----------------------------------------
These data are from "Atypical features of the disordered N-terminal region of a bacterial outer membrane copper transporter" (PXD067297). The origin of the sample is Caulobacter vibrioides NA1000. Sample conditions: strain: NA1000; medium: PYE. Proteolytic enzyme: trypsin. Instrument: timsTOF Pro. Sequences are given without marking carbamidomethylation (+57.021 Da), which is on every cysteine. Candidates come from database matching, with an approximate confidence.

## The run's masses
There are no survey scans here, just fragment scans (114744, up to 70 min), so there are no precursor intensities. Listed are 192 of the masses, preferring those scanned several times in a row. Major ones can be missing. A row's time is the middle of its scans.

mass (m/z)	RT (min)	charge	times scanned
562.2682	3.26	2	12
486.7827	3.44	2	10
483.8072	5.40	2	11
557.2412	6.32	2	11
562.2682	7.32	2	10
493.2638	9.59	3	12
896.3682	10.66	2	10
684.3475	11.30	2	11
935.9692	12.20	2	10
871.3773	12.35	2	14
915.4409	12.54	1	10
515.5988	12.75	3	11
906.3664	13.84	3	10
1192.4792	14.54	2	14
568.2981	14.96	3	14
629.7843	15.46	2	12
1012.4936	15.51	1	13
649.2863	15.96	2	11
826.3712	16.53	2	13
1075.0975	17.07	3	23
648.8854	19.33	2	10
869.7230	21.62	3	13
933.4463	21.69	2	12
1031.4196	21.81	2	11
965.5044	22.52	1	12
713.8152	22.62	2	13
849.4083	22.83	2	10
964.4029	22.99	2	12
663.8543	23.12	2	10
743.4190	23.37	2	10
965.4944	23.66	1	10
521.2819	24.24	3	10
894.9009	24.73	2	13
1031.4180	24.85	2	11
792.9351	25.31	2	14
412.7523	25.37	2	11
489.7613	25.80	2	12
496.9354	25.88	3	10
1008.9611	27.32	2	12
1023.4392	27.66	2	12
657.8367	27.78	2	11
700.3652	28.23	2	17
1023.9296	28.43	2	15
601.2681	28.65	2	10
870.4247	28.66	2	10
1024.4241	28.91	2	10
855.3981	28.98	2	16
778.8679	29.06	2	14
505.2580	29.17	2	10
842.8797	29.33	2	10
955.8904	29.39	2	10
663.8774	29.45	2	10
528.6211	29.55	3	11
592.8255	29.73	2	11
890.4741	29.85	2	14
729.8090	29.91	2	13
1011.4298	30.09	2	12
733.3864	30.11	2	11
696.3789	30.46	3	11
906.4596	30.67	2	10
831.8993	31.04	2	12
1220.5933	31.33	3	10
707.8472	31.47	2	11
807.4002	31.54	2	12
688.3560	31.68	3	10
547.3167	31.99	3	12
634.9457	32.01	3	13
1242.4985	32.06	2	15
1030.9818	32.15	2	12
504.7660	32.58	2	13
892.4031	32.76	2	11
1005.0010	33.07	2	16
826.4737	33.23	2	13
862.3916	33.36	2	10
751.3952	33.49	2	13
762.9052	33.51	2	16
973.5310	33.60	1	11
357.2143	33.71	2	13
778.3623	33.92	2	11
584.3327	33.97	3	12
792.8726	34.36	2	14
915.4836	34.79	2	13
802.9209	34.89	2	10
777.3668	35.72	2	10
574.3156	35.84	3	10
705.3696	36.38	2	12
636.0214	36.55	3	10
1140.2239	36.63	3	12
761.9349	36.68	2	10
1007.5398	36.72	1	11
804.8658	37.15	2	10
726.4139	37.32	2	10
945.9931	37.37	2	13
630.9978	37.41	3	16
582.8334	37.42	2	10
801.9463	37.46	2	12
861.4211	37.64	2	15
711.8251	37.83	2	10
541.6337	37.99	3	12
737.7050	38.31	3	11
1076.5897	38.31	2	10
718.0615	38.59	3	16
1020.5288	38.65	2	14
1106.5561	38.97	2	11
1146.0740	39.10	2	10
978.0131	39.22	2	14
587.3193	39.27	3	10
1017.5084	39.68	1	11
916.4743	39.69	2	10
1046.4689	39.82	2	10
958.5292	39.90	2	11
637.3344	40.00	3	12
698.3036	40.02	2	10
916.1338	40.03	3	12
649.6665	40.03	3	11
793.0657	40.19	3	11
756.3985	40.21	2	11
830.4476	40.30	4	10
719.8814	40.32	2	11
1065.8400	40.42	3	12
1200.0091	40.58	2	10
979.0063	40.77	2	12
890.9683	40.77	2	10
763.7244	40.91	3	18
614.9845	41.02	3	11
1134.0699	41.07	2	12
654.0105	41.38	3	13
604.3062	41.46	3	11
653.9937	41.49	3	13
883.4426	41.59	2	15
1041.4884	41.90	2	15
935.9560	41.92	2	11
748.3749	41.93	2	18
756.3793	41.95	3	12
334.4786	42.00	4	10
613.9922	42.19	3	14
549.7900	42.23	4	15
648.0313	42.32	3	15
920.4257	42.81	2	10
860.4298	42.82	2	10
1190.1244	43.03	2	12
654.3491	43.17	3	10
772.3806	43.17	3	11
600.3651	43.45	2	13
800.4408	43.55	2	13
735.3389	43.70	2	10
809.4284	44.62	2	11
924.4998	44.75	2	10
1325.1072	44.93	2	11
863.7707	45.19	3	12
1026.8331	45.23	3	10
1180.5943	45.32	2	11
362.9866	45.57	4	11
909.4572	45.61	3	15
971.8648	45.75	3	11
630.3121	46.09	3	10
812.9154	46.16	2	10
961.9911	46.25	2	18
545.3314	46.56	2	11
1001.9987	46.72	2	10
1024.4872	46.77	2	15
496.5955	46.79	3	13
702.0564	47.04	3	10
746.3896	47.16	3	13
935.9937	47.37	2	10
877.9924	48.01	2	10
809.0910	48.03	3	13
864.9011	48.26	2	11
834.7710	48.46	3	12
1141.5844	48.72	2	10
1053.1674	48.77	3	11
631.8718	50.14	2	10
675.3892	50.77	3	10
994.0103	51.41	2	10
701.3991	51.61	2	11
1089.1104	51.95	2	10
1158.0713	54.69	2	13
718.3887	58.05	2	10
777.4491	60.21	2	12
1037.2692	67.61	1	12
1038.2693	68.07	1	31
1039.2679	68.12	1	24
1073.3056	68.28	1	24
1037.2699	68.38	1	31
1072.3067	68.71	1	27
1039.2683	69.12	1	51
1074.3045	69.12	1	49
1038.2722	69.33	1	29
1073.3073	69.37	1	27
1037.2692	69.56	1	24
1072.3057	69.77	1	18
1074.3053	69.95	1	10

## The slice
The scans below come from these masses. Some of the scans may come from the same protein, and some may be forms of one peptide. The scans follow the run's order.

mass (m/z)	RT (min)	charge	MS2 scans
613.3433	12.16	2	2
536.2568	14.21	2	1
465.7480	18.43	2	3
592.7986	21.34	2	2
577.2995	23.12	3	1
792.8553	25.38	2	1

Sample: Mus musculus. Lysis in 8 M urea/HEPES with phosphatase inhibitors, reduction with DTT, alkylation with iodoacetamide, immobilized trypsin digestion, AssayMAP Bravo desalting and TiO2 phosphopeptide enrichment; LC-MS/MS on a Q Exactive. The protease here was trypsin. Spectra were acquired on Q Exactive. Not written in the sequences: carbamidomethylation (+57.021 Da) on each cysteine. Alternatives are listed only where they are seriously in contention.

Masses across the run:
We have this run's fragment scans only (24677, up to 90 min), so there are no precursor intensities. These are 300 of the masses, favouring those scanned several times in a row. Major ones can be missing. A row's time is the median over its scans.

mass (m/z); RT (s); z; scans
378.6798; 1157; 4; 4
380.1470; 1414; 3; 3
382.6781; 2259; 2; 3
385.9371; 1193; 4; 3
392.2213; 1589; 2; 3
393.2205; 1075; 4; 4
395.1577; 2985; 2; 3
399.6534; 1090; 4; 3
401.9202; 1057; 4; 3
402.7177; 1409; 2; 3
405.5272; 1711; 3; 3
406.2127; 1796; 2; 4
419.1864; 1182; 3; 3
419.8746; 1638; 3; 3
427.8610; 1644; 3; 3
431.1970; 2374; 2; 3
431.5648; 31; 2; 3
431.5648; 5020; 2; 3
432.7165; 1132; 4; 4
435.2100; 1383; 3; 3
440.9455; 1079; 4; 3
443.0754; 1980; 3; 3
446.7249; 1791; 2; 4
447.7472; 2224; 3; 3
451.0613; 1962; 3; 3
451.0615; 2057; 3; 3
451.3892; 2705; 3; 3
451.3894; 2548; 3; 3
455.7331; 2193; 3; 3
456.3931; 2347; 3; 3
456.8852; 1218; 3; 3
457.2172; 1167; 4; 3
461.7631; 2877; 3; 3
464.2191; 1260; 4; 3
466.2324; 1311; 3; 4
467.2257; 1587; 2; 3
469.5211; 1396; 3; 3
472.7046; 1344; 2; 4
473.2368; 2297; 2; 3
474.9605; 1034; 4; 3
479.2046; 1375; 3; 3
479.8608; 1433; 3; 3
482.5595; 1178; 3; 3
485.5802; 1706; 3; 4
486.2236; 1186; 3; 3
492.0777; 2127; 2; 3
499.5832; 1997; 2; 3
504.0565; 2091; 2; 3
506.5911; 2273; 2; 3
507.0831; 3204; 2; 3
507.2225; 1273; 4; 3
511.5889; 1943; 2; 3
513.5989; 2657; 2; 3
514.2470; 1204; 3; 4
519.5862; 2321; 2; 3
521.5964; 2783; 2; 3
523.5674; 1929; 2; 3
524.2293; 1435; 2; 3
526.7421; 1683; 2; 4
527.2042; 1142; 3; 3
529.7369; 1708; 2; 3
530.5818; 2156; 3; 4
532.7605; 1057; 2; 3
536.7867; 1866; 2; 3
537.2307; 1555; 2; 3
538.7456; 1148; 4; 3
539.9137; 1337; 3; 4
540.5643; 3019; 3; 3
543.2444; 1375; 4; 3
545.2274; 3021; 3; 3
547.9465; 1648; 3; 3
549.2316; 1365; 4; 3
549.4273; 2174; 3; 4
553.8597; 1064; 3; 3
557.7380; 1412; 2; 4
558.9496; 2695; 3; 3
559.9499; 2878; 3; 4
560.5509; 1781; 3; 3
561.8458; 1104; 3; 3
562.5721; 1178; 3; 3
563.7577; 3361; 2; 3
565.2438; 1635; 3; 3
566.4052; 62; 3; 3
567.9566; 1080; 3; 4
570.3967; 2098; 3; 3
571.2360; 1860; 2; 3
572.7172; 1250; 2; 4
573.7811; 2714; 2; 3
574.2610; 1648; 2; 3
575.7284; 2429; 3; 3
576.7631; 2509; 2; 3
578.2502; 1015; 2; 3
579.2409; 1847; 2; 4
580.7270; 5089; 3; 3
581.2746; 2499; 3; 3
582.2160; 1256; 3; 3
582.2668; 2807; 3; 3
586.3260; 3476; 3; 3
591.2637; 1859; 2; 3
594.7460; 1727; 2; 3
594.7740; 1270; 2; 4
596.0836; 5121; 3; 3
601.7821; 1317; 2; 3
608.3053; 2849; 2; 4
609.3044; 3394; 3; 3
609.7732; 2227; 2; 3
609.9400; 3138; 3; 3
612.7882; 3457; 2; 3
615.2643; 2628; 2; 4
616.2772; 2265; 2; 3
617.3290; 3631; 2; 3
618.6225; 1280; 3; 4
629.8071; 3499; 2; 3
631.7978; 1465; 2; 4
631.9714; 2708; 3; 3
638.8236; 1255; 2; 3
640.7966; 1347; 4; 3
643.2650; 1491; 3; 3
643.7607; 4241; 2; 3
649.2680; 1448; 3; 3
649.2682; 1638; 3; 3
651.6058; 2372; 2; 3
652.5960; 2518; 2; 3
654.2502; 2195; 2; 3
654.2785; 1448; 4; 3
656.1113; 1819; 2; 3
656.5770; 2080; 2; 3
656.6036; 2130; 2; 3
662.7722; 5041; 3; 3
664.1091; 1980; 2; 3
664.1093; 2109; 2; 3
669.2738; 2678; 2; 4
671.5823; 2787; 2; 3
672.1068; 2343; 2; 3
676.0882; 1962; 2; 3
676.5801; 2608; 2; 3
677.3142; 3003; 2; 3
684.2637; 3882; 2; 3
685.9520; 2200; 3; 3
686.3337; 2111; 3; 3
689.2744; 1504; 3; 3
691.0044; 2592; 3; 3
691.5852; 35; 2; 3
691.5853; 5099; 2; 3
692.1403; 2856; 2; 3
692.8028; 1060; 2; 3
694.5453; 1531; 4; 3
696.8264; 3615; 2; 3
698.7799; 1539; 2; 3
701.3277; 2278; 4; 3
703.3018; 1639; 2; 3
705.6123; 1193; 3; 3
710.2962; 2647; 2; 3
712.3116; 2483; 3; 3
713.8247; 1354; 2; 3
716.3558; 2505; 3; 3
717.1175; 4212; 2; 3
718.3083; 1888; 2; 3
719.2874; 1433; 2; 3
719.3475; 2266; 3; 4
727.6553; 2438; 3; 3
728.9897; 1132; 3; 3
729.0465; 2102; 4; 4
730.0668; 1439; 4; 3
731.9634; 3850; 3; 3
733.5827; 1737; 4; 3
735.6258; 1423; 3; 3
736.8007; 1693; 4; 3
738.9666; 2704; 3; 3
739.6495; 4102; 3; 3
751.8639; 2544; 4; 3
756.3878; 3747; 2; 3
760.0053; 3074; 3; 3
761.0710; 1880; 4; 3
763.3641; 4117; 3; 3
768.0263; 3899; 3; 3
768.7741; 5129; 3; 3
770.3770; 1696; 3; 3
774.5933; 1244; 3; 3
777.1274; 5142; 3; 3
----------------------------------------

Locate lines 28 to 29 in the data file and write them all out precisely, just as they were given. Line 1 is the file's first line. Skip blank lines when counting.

1031.4196	21.81	2	11
965.5044	22.52	1	12